Coca-Cola has avoided a fine of up to Sh10 million or cancellation of its Sh10.7 billion acquisition of stakes in three soda bottling firms from Centum Investment for flouting one of the regulatory conditions linked to the approval of the deal.
The Competition Authority of Kenya (CAK) revealed that Coca-Cola Sabco East Africa, which is indirectly owned 66.5 percent by the US soda giant, had stopped retailers from stocking drinks from rival firms in its branded fridges.
Howwever, Coca-Cola had breached an agreement attached to the approval of the Sh10.7 billion deal in 2019 that it would allow rival firms to use its coolers ahead of September 2021.
“The authority directed CCBA to amend the cooler agreements and provide evidence of the execution by distributors,” says CAK in its latest annual report for the year to June last year.
Additionally, after the June reporting period, Coca-Cola complied with the order, sparing the company from regulation action, the CAK reported to the Business Daily on Tuesday. The CAK may revoke an approved acquisition or impose fines on businesses or people for violating the terms of a transaction’s approval under Section 26 of the Competition Act of 2016.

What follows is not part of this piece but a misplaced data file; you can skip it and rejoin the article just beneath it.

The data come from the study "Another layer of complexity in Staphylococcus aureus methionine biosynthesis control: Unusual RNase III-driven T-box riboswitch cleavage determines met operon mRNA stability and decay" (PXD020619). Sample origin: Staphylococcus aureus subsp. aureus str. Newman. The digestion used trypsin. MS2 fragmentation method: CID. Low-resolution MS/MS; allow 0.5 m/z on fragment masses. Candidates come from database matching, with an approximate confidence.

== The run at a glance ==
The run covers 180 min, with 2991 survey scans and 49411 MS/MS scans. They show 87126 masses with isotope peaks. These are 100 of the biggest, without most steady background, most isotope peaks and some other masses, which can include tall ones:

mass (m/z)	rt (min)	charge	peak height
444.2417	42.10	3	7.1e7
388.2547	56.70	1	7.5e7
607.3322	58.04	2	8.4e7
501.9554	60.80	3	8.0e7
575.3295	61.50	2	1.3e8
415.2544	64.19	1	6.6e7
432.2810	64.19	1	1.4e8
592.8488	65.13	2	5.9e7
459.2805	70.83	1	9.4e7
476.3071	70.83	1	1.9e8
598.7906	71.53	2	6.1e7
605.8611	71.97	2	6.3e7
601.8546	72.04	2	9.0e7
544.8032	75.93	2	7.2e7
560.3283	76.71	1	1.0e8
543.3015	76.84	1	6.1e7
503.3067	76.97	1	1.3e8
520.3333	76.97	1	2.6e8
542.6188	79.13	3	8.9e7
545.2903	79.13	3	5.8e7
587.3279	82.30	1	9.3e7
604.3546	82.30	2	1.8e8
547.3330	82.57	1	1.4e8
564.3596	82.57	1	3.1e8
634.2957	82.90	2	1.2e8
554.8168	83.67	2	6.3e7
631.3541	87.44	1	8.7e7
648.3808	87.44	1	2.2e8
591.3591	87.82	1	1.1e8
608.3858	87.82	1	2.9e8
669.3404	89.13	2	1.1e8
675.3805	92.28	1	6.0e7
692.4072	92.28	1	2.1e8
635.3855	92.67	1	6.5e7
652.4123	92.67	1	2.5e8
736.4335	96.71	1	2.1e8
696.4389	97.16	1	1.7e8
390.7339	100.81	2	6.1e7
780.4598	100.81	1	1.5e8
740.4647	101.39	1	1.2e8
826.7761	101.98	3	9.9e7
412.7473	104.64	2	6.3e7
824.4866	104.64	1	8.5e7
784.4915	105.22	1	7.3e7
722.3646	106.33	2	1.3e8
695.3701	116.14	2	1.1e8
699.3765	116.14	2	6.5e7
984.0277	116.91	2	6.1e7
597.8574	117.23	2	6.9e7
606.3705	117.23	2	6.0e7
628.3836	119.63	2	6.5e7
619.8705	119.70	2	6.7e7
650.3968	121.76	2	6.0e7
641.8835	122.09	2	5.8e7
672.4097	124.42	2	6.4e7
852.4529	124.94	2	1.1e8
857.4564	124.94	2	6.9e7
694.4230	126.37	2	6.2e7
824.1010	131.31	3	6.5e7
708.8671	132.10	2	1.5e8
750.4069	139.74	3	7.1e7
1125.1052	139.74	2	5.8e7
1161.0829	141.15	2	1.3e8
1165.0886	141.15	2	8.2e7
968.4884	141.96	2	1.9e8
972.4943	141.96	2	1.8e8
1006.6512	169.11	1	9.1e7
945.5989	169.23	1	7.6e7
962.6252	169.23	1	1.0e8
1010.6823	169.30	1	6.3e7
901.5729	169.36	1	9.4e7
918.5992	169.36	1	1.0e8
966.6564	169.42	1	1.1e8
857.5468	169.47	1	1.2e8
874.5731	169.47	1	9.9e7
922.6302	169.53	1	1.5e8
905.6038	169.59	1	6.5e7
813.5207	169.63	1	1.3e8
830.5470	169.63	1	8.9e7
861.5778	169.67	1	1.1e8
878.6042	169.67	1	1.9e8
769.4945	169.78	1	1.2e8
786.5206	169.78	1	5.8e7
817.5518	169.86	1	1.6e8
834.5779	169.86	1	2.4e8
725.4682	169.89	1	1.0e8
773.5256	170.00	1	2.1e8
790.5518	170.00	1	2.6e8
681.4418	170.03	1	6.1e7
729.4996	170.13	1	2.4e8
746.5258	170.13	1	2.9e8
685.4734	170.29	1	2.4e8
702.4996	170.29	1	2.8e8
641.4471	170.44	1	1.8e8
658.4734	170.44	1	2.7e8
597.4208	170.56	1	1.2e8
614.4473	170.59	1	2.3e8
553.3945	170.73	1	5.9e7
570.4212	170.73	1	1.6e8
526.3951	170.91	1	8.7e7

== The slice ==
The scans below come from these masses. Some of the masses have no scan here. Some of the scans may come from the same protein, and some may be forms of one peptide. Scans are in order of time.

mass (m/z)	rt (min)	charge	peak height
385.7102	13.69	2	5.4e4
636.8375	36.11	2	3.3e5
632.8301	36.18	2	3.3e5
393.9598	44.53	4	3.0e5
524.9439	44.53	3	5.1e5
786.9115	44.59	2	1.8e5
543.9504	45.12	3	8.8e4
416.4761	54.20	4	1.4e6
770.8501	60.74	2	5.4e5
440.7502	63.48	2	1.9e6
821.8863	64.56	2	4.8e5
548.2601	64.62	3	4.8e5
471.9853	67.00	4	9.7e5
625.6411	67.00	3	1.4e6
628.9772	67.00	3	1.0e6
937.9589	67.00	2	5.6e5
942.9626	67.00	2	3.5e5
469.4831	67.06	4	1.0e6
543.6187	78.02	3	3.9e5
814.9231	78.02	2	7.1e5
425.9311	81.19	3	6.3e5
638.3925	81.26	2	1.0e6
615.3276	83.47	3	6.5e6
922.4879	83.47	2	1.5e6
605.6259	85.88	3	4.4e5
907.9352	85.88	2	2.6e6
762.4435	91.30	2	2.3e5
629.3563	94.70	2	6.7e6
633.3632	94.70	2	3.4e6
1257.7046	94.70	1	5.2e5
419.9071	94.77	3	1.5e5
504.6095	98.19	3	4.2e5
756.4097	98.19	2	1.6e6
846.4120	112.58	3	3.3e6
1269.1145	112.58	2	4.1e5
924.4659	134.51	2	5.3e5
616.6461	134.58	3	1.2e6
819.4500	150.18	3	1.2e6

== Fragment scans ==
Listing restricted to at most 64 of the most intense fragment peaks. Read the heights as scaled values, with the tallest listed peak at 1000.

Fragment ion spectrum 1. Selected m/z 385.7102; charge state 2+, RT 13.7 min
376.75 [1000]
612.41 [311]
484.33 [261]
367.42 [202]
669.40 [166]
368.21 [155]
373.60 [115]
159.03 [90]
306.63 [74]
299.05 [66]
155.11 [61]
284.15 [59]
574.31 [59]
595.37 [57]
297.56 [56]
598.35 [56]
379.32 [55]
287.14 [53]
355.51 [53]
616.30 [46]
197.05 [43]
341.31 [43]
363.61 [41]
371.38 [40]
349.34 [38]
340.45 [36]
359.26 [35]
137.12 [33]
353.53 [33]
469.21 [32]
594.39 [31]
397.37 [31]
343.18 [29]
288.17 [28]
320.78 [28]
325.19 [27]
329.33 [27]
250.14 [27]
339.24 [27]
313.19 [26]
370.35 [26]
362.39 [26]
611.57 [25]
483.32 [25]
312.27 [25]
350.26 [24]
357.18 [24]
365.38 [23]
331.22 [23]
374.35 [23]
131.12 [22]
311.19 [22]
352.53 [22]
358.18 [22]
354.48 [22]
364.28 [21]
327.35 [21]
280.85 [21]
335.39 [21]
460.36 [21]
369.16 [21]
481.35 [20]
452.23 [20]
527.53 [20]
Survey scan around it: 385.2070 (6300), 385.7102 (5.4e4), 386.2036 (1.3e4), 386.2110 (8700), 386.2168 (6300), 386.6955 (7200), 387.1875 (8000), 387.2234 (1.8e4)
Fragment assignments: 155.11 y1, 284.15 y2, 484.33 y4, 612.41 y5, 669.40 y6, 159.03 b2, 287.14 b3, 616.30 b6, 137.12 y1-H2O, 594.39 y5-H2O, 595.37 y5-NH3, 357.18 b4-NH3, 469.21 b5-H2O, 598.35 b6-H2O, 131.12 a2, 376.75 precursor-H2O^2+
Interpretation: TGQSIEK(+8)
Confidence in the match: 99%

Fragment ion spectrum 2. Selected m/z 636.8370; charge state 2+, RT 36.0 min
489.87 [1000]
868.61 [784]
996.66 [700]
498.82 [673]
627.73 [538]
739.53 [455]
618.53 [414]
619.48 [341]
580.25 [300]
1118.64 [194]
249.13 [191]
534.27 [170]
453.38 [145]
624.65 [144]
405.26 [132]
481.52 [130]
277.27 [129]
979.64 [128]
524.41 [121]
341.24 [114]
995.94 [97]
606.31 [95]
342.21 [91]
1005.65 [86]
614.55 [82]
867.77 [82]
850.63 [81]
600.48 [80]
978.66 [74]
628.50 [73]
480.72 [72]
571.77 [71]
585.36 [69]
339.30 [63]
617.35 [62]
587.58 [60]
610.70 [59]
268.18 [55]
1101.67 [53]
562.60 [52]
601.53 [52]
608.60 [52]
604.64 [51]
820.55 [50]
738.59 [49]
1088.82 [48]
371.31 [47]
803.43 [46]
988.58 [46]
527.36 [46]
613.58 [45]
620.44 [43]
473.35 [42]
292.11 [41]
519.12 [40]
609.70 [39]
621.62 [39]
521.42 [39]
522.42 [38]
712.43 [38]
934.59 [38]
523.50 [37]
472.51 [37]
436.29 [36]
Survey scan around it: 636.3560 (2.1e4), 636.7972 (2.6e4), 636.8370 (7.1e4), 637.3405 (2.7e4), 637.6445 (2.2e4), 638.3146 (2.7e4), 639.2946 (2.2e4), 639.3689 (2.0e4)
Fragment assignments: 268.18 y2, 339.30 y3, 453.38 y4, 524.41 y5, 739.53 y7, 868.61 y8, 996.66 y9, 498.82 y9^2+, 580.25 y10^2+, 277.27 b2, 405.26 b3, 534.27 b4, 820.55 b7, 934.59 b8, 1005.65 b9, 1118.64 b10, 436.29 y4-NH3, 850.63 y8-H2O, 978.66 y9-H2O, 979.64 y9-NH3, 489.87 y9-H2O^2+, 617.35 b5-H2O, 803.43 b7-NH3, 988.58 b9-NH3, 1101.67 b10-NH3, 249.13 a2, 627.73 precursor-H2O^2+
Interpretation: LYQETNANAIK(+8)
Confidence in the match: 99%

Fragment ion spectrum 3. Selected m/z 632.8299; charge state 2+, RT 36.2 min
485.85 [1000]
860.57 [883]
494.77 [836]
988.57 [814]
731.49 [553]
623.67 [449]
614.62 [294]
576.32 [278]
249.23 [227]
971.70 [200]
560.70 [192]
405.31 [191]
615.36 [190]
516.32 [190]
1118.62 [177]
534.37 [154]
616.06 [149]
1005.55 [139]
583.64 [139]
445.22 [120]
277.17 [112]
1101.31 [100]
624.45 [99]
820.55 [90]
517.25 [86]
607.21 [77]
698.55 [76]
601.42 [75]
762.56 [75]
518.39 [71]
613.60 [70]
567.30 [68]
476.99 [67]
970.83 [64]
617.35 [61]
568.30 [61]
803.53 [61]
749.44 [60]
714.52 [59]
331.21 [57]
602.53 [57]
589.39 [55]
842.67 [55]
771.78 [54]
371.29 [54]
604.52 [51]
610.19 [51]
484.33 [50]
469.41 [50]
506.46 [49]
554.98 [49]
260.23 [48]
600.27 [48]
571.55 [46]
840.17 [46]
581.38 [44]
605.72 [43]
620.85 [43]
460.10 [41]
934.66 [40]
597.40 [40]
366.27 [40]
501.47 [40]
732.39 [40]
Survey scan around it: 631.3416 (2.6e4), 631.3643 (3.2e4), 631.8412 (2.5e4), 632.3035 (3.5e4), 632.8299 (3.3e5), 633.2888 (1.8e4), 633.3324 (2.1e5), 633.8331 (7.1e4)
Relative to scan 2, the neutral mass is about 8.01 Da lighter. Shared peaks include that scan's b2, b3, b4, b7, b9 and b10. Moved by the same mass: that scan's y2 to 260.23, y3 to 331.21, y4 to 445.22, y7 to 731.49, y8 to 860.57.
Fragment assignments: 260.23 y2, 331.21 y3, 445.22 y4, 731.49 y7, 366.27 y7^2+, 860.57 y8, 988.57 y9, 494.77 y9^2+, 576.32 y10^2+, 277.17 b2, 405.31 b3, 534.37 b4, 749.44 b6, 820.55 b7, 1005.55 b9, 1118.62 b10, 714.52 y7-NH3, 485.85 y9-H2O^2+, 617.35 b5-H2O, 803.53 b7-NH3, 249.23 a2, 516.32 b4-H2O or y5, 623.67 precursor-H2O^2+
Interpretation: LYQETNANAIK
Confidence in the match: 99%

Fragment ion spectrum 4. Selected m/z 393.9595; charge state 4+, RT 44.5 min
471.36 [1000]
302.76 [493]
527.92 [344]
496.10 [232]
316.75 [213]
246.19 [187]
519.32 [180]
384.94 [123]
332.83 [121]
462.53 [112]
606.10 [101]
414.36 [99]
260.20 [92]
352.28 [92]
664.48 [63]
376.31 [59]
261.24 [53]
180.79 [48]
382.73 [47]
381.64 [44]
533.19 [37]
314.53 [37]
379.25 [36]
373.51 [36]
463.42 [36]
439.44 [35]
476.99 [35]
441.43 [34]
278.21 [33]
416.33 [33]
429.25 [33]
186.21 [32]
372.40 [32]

“Any person who, being a party to a merger — fails to comply with any condition attached to the approval for the merger — commits an offence and shall be liable on conviction to a fine not exceeding Sh10 million or to imprisonment for a term not exceeding five years, or to both,” says the Act.
Additionally, the CAK had in 2019 approved a transaction with six conditions that saw Coca-Cola Sabco East Africa buy a 53.95 percent stake in Almasi Beverages from Centum.
Nonetheless, one of them required Coca-Cola to allow small and medium-sized businesses (SMEs) to stock brands from competing companies in the lower deck or at least 20% of the storage area of its cooling refrigerators.
Three bottling companies controlled by Almasi Beverages, Mount Kenya Bottlers, Kisii Bottlers, and Rift Valley Bottlers, provided Coca-Cola soda brands to areas of Central Kenya, Nyanza, and the Rift Valley.
Small retailers, according to the CAK, required protection because they had limited space and couldn’t afford to buy coolers from Coca-Cola’s rivals.